Thursday, June 12, 2014

River Crossings and Me

Crossing rivers. Always the bane of my existence. In wilderness, there are very few bridges; there's pretty strict guidance as to when there should be one (though this is sometimes ignored for convenience). I learned how to cross rivers as a young wilderness ranger: walk upstream from your intended landing point. Shuffle your feet along the bottom of the river. Use a stick or poles. Still, I've nearly been swept away. Boots, hanging around my neck, have fallen into the current. I know the power of rivers.

So you search for logs, but these can be a blessing or a curse. The movement of the water beneath can cause you to freeze in terror. The logs can slope upwards, or, worse, down. Or, like this one across the West Fork of the Wallowa, can turn icy from frost and high water.

Still, I was determined. There's something about being one of the first to see the lakes emerge from winter that I love. Horseshoe Lake was in my sights, a mere three mile climb from Six Mile Meadow, and only this log stood in my way. Plus, there was a wilderness ranger camped nearby, who also intended to do the hike. Old ladies had to represent!

My camp/river crossing shoes. I know, Crocs! I avoided them for years, but I have to say, now I get it.
Walking across the log was out of the question. Ice coated its surface. A slip would mean a tumble into deep, fast water. So I crawled. As I did so, I heard a heart-stopping sound, the sound of something falling out of my pack. As I watched, my water bottle slid into the current and was gone.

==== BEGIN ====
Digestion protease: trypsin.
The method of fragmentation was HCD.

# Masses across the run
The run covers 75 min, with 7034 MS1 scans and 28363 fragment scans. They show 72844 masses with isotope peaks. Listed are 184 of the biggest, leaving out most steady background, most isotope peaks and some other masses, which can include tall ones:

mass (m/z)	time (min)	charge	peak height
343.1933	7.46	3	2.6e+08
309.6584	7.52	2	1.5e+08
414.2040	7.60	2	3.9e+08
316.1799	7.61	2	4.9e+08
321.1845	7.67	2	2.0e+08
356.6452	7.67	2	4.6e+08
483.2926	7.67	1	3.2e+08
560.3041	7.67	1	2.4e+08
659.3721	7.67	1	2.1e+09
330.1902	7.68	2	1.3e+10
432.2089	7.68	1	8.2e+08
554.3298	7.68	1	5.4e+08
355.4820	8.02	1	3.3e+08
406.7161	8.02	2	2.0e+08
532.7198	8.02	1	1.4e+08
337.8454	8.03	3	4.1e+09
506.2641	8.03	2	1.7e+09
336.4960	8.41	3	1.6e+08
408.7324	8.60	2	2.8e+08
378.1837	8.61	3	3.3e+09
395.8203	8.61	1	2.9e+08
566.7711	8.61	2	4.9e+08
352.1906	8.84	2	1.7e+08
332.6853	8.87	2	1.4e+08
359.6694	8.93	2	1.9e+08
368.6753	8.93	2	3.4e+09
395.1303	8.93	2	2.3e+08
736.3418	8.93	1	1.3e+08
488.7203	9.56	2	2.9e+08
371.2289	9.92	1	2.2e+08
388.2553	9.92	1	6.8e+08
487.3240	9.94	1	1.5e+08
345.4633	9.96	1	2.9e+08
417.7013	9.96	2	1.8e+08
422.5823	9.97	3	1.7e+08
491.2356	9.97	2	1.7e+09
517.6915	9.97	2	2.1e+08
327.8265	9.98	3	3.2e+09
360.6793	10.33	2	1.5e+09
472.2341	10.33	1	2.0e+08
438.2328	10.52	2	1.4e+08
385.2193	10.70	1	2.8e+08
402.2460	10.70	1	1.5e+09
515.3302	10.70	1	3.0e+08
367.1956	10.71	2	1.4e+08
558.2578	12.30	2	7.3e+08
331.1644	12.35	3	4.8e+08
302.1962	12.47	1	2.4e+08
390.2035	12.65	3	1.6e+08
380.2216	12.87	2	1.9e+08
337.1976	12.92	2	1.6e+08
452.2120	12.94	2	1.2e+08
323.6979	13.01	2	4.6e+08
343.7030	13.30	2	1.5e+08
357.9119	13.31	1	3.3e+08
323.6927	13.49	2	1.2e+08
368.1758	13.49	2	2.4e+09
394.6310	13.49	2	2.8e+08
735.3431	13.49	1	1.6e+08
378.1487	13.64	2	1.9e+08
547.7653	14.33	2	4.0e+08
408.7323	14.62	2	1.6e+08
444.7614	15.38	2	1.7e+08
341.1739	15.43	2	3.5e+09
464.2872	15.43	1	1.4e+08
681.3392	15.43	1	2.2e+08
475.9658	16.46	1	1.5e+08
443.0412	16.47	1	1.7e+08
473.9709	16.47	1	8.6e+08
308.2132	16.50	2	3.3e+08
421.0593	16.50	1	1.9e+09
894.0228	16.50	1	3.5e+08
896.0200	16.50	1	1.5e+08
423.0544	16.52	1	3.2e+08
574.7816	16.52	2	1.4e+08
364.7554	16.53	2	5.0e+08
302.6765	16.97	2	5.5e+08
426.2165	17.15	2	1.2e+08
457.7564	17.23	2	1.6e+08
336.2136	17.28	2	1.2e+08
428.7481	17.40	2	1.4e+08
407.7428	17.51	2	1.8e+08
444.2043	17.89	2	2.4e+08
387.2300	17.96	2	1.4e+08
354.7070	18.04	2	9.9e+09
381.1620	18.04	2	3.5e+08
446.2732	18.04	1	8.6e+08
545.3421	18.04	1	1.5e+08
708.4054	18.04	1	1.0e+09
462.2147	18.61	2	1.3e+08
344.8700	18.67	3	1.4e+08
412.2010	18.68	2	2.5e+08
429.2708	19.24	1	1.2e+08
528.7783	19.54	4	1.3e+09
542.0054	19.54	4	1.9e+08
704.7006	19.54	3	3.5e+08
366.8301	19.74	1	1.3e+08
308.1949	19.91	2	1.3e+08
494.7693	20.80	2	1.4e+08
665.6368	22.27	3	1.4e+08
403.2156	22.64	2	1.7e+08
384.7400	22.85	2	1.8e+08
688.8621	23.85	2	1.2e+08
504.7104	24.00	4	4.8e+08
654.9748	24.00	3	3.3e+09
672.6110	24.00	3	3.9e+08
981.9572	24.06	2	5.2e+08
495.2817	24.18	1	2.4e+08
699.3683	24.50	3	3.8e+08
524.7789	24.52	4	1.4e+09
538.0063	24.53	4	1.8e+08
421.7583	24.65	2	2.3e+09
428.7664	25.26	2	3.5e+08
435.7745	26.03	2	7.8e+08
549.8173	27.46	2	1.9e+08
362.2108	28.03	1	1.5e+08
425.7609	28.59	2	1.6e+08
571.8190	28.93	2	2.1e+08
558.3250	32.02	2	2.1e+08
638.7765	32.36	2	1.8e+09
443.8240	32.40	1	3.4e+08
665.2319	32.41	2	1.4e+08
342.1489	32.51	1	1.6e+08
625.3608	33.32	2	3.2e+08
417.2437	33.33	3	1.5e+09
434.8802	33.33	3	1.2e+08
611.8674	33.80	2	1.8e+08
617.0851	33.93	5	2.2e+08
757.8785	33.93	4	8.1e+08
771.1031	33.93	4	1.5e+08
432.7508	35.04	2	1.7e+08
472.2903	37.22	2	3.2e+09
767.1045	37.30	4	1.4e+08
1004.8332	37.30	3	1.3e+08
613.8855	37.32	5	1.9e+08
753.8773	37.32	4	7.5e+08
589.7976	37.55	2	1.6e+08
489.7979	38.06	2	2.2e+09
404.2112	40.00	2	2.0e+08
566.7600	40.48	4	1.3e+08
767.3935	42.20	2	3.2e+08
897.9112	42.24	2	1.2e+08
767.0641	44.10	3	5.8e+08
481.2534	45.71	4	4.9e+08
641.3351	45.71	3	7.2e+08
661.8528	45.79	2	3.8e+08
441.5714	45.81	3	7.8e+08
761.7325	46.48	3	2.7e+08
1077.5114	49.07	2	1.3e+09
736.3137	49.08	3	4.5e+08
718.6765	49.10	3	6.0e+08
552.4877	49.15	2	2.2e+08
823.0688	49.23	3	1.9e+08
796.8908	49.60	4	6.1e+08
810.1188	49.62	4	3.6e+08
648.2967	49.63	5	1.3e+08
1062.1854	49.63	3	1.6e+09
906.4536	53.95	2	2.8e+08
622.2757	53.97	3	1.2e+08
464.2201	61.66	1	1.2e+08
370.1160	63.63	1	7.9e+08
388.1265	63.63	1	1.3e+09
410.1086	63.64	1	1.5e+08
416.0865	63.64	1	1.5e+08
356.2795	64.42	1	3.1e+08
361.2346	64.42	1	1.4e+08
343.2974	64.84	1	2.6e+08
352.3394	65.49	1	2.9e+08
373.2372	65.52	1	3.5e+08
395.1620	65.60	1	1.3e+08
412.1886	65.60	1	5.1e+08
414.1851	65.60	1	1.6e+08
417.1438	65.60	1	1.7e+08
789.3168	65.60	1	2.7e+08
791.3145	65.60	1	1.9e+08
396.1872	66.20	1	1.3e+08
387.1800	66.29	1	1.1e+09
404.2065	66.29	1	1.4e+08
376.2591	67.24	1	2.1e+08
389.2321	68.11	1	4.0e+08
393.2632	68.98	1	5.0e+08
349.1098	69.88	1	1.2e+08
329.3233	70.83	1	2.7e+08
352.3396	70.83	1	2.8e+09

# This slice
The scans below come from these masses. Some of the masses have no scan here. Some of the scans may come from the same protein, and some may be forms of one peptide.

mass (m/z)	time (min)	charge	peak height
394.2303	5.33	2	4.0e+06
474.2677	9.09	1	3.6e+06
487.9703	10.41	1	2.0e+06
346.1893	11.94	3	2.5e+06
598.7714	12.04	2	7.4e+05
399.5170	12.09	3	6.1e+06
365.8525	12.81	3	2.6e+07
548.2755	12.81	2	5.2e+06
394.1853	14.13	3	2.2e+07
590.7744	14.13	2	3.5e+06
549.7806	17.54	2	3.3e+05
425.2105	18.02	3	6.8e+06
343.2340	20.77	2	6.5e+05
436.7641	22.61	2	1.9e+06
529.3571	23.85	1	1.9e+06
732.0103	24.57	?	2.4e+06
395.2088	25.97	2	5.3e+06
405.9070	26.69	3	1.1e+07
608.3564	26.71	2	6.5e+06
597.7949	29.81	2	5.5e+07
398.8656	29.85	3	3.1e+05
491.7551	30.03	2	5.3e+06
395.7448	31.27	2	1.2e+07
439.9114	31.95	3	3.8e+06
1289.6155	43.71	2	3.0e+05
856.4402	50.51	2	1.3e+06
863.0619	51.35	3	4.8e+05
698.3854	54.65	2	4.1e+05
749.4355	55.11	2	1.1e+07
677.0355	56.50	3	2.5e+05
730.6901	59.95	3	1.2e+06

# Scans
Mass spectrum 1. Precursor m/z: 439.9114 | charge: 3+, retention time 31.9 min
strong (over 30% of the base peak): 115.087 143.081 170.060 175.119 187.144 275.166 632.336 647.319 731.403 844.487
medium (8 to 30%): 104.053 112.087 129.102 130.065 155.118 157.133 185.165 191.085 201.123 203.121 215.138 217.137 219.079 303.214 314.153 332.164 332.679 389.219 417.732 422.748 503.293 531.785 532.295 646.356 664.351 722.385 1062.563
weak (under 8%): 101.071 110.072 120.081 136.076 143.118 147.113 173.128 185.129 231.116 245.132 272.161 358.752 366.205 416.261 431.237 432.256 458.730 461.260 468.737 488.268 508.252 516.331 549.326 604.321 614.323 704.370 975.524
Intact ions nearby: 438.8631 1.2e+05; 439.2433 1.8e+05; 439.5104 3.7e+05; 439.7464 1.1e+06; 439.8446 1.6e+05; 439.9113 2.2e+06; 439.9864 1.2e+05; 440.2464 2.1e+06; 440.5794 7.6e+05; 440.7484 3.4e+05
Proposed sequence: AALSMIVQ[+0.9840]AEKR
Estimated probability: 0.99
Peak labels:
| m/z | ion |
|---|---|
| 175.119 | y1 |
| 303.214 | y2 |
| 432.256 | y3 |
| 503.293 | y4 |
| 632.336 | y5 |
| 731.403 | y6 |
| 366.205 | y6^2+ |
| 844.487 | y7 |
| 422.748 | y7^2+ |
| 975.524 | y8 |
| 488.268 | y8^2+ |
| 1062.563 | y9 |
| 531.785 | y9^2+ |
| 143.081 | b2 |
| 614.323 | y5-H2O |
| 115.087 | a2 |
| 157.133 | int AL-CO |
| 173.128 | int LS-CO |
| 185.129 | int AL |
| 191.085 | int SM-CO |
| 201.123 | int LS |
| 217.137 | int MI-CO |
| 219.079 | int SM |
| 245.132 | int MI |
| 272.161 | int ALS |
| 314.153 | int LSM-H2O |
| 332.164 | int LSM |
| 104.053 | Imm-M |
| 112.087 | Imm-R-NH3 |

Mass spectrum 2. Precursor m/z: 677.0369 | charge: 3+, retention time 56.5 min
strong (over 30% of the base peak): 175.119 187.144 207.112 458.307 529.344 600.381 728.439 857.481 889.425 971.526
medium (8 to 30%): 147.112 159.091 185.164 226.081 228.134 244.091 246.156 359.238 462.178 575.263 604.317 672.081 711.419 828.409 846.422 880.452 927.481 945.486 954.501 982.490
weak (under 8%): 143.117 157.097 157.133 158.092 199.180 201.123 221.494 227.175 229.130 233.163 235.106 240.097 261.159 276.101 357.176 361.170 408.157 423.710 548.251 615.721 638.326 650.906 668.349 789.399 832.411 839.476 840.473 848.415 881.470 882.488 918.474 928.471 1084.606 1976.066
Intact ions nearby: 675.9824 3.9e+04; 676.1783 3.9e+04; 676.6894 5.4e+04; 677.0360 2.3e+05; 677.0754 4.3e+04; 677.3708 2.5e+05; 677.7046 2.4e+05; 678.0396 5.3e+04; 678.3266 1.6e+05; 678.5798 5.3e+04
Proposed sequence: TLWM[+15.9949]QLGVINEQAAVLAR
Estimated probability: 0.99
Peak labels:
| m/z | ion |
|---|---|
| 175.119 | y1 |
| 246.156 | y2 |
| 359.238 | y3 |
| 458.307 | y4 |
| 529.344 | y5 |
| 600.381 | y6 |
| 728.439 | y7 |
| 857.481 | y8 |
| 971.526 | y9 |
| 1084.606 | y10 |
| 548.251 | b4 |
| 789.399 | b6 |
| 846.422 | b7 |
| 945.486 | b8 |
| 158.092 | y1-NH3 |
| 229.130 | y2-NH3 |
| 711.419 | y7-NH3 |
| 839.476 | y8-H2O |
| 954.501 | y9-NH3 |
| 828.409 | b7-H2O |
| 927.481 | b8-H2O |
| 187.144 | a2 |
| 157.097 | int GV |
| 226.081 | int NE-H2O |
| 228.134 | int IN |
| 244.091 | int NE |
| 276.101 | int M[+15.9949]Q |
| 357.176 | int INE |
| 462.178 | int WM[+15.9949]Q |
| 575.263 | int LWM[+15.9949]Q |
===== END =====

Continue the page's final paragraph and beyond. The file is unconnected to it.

Daaarn. Though it was a Smartwater bottle that I had re-used many times (these bottles are great for backpacking. They are lightweight and fit well in pockets), I hate the thought of littering. But what could I do? Going after it meant certain death. I crawled on, reaching safety with a sigh of relief.

The lake itself was shrouded in white and it took a little route-finding to stay on the snow-covered trail. It was worth it, despite the log that awaited me on my return. The wilderness ranger was still at camp! Ha ha! The old ladies rule once more!

16 comments:

  1. I'm not a fan of river crossings either. I'm not ashamed to admit I've butt-slid over logs to get across rivers. And yes, old ladies do rule!! :)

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    1. Butt sliding is totally acceptable in my world.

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  2. River crossings scare me, too. My partner walked jauntily out on a high log crossing a creek in the Copper Country while the rest of us slopped across downstream in sandals. He tottered and fell, scraping sort of badly. Lesson learned? I doubt it. Stay safe out there.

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  3. I like to casually mention to people familiar with New York City that I've waded across the Hudson River. Of course, that was quite aways upstream from the city, but is was the same river.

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    1. Love it. Of course this reminds me of the intern we had one summer who came back to camp wet and said he had tried to walk on water but his faith was not strong enough so God made him fall in. Okay...I guess..